So $100K isn't enough? Am I underpaid? I work the whole year and not part and I put my life on the line. If a teacher fails, a kid does not learn something. If I fail in my duties, someone might die.

Adam Wood
03-07-2011, 07:53 AM
well lets work off the standard 52 week year which gives us 260 work days out of the 365 total days each year. Of those 260 days - 180 is the MINIMUM required by the state of PA for a full school year. Most districts include an extra 3-5 or so in case of snow days. My district runs a 184 day school year. Now those are only the days the KIDS are in school. Each month teachers are required to put in an extra day - those are called in service days - adding 12 days to the teachers calendar. (196) Add parent/teacher conference days twice a year (198) and the two weeks of set up in preparation for the kids coming in - (208) and the three days at the end of the year for finishing up end of the year records - (211) - that leaves teachers with roughly 49 "off" days a year. BUT WAIT! There's more! Over Christmas break and Thanksgiving break and spring break/Easter break and on weekends we are expected to correct tests and papers and write lessons . . . . so in reality those 49 days are not all "vacation days."

And that is still five to ten times what pretty much any other profession gets.

wilbur
03-07-2011, 08:30 AM
So $100K isn't enough? Am I underpaid? I work the whole year and not part and I put my life on the line. If a teacher fails, a kid does not learn something. If I fail in my duties, someone might die.

Maybe you are underpaid.

Though if a teacher succeeds... you might *actually* have less people to guard.

NJCardFan
03-07-2011, 08:42 AM
Maybe you are underpaid.

Though if a teacher succeeds... you might *actually* have less people to guard.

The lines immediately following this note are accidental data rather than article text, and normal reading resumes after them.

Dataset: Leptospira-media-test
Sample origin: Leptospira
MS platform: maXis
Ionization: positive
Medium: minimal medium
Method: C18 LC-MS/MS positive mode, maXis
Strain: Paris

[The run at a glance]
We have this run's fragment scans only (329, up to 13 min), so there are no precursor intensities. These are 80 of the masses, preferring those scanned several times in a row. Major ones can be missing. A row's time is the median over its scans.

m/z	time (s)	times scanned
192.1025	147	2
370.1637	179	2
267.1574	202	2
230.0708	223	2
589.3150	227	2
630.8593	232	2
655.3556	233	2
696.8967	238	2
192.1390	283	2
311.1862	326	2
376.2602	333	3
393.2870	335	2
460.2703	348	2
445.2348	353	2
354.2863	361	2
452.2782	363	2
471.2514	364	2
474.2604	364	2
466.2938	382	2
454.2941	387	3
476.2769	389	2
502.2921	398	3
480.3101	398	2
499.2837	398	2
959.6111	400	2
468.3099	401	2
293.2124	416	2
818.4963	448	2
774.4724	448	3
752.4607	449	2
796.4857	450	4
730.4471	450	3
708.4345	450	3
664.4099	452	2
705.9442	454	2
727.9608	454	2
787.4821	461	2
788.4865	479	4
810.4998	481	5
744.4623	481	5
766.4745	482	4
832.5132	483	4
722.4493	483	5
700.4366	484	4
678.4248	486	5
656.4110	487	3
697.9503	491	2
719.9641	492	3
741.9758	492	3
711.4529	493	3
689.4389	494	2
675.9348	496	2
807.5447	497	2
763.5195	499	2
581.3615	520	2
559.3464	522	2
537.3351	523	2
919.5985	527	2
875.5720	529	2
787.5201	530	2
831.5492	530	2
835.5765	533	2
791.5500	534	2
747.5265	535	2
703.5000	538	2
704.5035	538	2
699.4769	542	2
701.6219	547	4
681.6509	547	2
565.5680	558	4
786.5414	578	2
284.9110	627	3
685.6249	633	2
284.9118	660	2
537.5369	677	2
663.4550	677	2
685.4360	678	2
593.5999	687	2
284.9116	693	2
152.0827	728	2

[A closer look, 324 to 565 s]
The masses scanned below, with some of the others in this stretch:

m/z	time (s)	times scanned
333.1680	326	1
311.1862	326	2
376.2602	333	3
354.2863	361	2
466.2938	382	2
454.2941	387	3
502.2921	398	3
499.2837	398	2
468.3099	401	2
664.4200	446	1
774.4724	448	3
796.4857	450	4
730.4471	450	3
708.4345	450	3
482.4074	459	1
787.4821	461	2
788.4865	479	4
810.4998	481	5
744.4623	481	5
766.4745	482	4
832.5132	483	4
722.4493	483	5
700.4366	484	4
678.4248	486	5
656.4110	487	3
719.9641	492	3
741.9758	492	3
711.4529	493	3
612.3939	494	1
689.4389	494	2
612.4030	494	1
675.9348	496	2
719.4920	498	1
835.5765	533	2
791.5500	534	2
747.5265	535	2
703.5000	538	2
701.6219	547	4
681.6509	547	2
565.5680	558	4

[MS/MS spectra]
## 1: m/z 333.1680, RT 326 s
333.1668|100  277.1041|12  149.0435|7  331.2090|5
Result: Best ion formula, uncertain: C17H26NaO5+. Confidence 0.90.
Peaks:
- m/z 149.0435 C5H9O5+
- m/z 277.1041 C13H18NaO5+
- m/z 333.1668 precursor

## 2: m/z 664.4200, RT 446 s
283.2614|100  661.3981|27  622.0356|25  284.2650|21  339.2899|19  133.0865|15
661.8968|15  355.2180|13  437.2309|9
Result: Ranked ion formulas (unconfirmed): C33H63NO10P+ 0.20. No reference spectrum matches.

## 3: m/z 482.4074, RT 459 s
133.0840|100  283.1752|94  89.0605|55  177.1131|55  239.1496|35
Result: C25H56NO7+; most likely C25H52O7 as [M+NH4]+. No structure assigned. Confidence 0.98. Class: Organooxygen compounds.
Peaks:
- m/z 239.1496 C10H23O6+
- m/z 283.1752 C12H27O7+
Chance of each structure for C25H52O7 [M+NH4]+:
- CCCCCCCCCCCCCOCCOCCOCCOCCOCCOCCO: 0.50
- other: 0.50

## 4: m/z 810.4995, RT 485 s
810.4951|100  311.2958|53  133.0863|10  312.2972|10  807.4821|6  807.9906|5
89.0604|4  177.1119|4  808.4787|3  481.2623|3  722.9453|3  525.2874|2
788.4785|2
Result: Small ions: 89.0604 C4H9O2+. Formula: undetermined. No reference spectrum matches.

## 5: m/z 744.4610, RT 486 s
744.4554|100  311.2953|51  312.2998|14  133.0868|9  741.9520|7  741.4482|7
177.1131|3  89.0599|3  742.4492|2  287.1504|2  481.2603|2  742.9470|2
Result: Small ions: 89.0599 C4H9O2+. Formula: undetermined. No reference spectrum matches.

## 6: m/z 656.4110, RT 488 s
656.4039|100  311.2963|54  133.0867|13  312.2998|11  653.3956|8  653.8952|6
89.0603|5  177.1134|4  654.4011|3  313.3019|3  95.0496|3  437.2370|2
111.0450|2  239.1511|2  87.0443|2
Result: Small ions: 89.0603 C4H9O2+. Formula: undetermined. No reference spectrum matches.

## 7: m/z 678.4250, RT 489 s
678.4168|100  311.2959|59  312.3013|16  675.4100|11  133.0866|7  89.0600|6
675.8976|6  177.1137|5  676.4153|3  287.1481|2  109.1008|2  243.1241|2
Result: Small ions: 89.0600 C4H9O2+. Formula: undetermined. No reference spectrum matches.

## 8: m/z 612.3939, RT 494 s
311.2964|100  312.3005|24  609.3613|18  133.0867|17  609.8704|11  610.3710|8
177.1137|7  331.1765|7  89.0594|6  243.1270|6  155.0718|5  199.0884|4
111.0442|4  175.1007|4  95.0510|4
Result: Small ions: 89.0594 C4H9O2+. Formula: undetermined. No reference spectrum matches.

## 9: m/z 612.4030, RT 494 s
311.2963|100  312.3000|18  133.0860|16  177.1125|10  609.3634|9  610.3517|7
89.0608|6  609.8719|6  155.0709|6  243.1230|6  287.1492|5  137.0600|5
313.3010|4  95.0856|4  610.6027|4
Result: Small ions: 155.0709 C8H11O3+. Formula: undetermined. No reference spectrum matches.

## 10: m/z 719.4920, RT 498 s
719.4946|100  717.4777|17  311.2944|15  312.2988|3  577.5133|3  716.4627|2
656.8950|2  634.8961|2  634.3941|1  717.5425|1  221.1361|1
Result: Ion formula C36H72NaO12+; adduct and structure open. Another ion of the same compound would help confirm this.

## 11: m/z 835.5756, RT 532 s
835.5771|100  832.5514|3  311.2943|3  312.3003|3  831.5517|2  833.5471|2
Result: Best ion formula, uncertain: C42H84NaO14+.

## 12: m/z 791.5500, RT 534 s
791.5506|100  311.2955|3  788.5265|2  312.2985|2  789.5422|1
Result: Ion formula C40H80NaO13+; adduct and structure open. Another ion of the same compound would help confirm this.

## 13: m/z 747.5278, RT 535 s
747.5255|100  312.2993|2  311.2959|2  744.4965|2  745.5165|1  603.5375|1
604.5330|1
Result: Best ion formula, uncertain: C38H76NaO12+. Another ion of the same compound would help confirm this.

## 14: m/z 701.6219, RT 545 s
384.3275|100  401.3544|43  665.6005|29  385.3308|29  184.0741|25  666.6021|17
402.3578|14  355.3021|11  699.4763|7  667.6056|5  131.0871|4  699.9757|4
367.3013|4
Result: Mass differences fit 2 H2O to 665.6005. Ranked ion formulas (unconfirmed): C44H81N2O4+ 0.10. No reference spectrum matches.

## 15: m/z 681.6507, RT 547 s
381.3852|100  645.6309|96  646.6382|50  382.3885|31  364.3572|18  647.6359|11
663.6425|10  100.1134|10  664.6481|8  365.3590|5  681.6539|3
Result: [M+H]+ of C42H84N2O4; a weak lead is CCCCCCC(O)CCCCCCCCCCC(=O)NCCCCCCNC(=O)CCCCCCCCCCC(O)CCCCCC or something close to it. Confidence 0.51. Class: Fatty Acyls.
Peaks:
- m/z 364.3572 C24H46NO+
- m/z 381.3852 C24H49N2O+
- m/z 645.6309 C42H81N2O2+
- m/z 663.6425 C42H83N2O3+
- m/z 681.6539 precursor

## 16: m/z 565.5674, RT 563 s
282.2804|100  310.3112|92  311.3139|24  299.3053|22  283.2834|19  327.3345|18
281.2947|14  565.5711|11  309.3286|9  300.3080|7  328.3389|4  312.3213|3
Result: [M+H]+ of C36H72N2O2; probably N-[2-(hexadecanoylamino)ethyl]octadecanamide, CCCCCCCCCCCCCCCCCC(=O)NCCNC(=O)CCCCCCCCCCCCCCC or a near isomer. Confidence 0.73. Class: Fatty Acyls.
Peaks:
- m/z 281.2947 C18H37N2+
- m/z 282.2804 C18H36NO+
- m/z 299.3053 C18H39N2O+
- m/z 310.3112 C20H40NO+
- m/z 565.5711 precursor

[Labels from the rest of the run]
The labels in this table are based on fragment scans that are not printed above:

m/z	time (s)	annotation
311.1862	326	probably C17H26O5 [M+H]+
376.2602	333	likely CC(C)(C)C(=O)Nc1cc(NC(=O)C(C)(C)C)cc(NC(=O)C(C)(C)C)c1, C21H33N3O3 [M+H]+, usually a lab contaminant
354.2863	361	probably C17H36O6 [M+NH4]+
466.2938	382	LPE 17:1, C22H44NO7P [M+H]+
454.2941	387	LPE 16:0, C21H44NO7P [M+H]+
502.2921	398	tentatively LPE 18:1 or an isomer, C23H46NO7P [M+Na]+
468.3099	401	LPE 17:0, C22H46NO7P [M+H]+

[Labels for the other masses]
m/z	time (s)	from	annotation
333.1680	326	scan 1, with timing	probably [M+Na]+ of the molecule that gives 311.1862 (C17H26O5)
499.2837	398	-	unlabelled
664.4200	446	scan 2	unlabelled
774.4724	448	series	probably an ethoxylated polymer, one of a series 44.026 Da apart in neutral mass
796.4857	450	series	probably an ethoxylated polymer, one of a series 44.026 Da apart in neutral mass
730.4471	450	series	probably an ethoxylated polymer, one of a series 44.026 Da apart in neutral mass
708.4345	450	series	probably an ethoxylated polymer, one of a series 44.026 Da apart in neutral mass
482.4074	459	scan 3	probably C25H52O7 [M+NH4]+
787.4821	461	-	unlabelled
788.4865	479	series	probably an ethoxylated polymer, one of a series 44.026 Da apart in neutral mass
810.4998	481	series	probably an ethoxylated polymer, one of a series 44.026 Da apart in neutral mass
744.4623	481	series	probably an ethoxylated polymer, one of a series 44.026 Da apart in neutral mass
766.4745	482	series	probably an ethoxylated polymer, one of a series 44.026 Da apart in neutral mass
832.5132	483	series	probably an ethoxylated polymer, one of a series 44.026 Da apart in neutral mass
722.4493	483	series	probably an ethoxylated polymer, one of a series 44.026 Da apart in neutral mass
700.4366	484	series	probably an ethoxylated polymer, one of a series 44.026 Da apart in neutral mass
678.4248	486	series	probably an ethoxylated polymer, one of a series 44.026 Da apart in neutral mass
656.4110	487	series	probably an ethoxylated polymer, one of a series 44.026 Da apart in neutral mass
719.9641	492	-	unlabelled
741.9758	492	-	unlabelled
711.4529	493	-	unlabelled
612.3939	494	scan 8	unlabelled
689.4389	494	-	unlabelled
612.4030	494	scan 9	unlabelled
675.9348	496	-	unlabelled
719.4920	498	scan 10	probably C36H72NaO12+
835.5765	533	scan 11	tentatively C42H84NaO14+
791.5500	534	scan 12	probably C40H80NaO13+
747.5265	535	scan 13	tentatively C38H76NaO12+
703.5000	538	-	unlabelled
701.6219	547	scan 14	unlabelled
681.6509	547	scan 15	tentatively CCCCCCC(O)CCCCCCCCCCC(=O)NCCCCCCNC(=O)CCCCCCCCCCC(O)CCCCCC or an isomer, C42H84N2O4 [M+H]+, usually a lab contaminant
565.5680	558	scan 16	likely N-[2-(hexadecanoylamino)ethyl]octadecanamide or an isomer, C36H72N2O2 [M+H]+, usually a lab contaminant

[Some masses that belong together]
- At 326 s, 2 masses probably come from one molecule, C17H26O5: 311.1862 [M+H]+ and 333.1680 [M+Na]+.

Well, considering that I have doctors and some other highly educated people in prison, this fails.

Being a public sector employee, here's how I think it should work. Our contracts run for 4 years. Each renewal cycle, proposals should be laid out, then the inevitable compromise, then after a contract is settled, it should be made public and voted on by the voting public. Just the financial aspect of a contract. If the public says yes, then we get a raise. If they say no, we're beat. After all, it's their money that's being shelled out.

Odysseus
03-07-2011, 10:02 AM
Hmmm.... That's cool. I think we should be paying our teachers more like we pay pro basketball players.... so this just doesnt go quite far enough. Not even remotely.

Nevermind all that though... lets fight the estate tax tooth and nail, while quibbling over teacher salaries and benefits. Makes perfect sense.

Remind me again how you aren't a liberal?

Well, considering that I have doctors and some other highly educated people in prison, this fails.

Being a public sector employee, here's how I think it should work. Our contracts run for 4 years. Each renewal cycle, proposals should be laid out, then the inevitable compromise, then after a contract is settled, it should be made public and voted on by the voting public. Just the financial aspect of a contract. If the public says yes, then we get a raise. If they say no, we're beat. After all, it's their money that's being shelled out.

Works for me.

noonwitch